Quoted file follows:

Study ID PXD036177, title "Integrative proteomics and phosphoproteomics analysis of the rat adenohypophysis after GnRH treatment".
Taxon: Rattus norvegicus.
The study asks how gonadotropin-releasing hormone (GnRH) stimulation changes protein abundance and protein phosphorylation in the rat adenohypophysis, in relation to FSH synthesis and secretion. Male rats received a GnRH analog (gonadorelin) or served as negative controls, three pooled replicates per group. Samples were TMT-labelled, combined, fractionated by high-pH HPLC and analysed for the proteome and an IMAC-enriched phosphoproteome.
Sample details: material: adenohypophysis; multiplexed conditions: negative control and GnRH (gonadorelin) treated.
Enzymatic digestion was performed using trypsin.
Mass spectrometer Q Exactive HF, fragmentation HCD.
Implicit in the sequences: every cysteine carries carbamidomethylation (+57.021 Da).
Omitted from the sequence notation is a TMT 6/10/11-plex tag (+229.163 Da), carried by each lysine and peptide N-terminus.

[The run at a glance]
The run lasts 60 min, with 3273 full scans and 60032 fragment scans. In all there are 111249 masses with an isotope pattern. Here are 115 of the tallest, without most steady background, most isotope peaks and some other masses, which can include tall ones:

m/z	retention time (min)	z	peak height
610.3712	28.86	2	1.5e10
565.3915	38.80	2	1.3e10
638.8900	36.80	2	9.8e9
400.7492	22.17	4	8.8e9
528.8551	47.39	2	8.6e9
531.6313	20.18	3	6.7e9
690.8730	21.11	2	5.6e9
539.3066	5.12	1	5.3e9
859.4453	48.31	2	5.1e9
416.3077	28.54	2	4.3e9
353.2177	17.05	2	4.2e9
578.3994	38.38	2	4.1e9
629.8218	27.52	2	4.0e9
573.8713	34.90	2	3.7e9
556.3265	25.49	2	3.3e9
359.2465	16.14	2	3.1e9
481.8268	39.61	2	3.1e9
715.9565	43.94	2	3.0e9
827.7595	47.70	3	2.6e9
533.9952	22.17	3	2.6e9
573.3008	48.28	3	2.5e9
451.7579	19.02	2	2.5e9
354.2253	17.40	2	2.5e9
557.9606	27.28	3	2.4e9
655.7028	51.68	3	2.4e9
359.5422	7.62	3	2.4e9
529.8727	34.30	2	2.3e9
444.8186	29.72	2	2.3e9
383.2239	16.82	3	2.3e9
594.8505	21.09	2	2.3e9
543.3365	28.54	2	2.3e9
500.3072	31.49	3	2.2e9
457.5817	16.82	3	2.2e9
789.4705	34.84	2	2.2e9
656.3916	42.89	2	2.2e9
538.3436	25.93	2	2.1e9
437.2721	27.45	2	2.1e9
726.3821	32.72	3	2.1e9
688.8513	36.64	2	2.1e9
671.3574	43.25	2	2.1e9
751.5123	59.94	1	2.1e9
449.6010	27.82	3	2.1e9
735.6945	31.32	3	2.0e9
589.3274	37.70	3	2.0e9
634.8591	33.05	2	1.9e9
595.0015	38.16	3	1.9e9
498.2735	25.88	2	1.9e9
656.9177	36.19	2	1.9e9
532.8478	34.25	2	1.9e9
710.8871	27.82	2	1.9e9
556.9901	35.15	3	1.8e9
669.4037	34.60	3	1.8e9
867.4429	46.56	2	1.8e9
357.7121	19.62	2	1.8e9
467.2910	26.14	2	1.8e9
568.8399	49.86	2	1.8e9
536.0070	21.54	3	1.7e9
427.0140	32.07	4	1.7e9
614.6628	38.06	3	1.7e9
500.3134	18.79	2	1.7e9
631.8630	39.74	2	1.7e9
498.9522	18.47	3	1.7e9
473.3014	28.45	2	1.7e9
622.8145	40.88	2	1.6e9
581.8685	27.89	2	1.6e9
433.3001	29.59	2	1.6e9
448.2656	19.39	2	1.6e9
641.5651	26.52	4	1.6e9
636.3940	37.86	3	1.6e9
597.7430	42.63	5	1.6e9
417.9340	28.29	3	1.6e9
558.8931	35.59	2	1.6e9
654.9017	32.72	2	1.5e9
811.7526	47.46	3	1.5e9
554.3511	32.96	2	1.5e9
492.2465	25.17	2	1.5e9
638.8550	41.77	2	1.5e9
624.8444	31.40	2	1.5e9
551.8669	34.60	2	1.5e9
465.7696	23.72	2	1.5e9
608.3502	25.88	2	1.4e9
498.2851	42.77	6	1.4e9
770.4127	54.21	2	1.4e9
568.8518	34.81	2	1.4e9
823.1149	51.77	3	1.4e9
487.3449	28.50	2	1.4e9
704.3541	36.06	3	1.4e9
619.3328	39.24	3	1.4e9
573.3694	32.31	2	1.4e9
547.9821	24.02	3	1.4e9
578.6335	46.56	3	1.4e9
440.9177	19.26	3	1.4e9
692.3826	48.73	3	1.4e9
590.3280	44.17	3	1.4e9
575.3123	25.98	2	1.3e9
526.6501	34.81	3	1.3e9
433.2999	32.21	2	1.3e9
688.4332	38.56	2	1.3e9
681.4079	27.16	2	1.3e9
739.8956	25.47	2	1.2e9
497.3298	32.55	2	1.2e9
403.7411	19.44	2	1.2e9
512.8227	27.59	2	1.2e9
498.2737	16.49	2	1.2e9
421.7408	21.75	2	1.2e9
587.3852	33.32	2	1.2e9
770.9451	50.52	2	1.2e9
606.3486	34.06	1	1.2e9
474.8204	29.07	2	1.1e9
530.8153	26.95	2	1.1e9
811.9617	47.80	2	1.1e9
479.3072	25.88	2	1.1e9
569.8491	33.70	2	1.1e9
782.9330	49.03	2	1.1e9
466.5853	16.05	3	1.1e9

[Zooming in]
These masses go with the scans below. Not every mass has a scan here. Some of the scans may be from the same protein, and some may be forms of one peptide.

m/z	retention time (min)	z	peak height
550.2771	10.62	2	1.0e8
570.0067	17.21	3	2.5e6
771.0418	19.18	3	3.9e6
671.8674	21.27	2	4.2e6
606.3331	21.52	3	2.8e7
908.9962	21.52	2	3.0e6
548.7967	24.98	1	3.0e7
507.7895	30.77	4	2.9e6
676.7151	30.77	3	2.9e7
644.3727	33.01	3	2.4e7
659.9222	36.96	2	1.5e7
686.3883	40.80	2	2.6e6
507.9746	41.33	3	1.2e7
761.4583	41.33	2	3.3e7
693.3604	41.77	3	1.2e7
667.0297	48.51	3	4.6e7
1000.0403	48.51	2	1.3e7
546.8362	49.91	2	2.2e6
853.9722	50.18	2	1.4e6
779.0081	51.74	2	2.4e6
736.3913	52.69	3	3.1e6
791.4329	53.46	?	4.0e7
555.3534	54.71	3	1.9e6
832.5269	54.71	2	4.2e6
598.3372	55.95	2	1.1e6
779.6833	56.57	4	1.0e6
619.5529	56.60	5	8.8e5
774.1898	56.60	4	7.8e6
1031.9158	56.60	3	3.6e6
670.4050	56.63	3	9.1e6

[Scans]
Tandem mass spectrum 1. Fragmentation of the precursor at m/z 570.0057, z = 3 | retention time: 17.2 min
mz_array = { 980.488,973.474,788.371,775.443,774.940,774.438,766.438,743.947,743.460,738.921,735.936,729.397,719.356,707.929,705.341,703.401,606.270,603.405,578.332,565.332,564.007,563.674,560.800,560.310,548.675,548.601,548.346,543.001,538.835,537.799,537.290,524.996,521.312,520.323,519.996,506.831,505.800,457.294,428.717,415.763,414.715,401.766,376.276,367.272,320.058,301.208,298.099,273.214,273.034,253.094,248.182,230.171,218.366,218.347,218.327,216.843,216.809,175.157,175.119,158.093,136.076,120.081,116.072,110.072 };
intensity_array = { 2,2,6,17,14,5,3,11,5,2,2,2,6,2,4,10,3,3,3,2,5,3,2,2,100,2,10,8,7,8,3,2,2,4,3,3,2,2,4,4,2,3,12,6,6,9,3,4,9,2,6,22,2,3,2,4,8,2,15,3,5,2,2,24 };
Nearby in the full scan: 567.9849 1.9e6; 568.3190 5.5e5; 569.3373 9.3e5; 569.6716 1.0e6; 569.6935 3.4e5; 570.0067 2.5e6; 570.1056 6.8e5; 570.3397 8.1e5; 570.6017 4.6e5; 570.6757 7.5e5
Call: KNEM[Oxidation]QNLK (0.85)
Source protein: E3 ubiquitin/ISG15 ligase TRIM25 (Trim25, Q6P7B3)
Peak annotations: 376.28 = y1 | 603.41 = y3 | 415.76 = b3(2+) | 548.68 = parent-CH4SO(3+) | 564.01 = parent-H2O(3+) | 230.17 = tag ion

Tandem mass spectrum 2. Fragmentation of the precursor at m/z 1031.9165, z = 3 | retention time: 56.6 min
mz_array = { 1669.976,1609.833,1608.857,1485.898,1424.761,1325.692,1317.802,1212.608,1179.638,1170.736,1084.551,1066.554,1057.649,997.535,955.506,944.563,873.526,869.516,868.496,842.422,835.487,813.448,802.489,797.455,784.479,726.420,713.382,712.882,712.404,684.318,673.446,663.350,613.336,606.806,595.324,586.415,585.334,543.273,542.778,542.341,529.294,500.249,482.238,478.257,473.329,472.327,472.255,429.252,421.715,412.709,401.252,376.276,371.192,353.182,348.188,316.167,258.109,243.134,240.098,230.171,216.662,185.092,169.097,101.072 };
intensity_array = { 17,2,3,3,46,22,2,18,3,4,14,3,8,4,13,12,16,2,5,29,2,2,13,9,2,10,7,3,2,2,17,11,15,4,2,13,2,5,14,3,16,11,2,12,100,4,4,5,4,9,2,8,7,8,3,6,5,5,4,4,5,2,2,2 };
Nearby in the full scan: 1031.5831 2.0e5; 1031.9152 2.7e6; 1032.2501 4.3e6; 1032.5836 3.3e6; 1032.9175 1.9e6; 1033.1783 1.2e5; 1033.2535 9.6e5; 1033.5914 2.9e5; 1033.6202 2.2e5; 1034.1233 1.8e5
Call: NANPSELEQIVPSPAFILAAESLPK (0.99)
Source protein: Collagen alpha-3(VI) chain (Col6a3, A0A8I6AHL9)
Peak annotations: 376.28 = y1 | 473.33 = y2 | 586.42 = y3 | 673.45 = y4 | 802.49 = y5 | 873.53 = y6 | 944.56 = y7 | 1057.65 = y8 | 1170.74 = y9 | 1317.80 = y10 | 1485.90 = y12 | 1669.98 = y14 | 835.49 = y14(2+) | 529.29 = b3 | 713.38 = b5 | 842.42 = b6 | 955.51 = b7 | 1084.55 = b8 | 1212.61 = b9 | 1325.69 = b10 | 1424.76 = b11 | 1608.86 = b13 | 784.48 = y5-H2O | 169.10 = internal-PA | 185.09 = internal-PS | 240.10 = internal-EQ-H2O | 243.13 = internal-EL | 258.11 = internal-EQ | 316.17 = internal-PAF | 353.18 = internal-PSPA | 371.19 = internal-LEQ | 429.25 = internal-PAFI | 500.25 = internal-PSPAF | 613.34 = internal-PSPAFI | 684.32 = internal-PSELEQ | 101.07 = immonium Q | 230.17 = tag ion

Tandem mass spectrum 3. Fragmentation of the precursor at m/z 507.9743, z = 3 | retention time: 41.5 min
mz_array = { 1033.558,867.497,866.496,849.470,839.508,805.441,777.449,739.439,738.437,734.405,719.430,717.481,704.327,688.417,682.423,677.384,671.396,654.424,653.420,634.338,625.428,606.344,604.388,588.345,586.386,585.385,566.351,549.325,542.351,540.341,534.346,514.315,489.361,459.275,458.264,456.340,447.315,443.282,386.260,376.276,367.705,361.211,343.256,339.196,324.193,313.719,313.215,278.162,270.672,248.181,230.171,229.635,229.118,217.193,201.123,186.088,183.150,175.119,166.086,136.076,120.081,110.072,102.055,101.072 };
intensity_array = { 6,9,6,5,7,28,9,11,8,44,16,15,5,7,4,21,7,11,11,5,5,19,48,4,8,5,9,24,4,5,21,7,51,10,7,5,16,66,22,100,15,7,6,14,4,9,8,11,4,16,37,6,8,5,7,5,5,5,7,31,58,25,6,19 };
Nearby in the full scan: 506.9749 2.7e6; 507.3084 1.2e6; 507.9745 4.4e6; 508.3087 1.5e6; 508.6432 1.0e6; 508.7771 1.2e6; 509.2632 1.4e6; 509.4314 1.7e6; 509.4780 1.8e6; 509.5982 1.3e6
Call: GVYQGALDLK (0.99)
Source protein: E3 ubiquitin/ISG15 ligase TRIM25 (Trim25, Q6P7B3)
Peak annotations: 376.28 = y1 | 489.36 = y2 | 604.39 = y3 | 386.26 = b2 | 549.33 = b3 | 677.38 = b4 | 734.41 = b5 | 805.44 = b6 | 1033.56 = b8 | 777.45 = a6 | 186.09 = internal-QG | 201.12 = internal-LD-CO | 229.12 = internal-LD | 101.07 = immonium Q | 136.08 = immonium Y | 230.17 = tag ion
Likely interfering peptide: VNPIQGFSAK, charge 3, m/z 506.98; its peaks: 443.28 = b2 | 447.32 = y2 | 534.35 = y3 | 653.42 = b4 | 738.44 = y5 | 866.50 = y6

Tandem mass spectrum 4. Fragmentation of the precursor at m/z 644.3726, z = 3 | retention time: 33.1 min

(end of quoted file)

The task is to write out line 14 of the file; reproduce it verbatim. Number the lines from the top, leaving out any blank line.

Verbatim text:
638.8900	36.80	2	9.8e9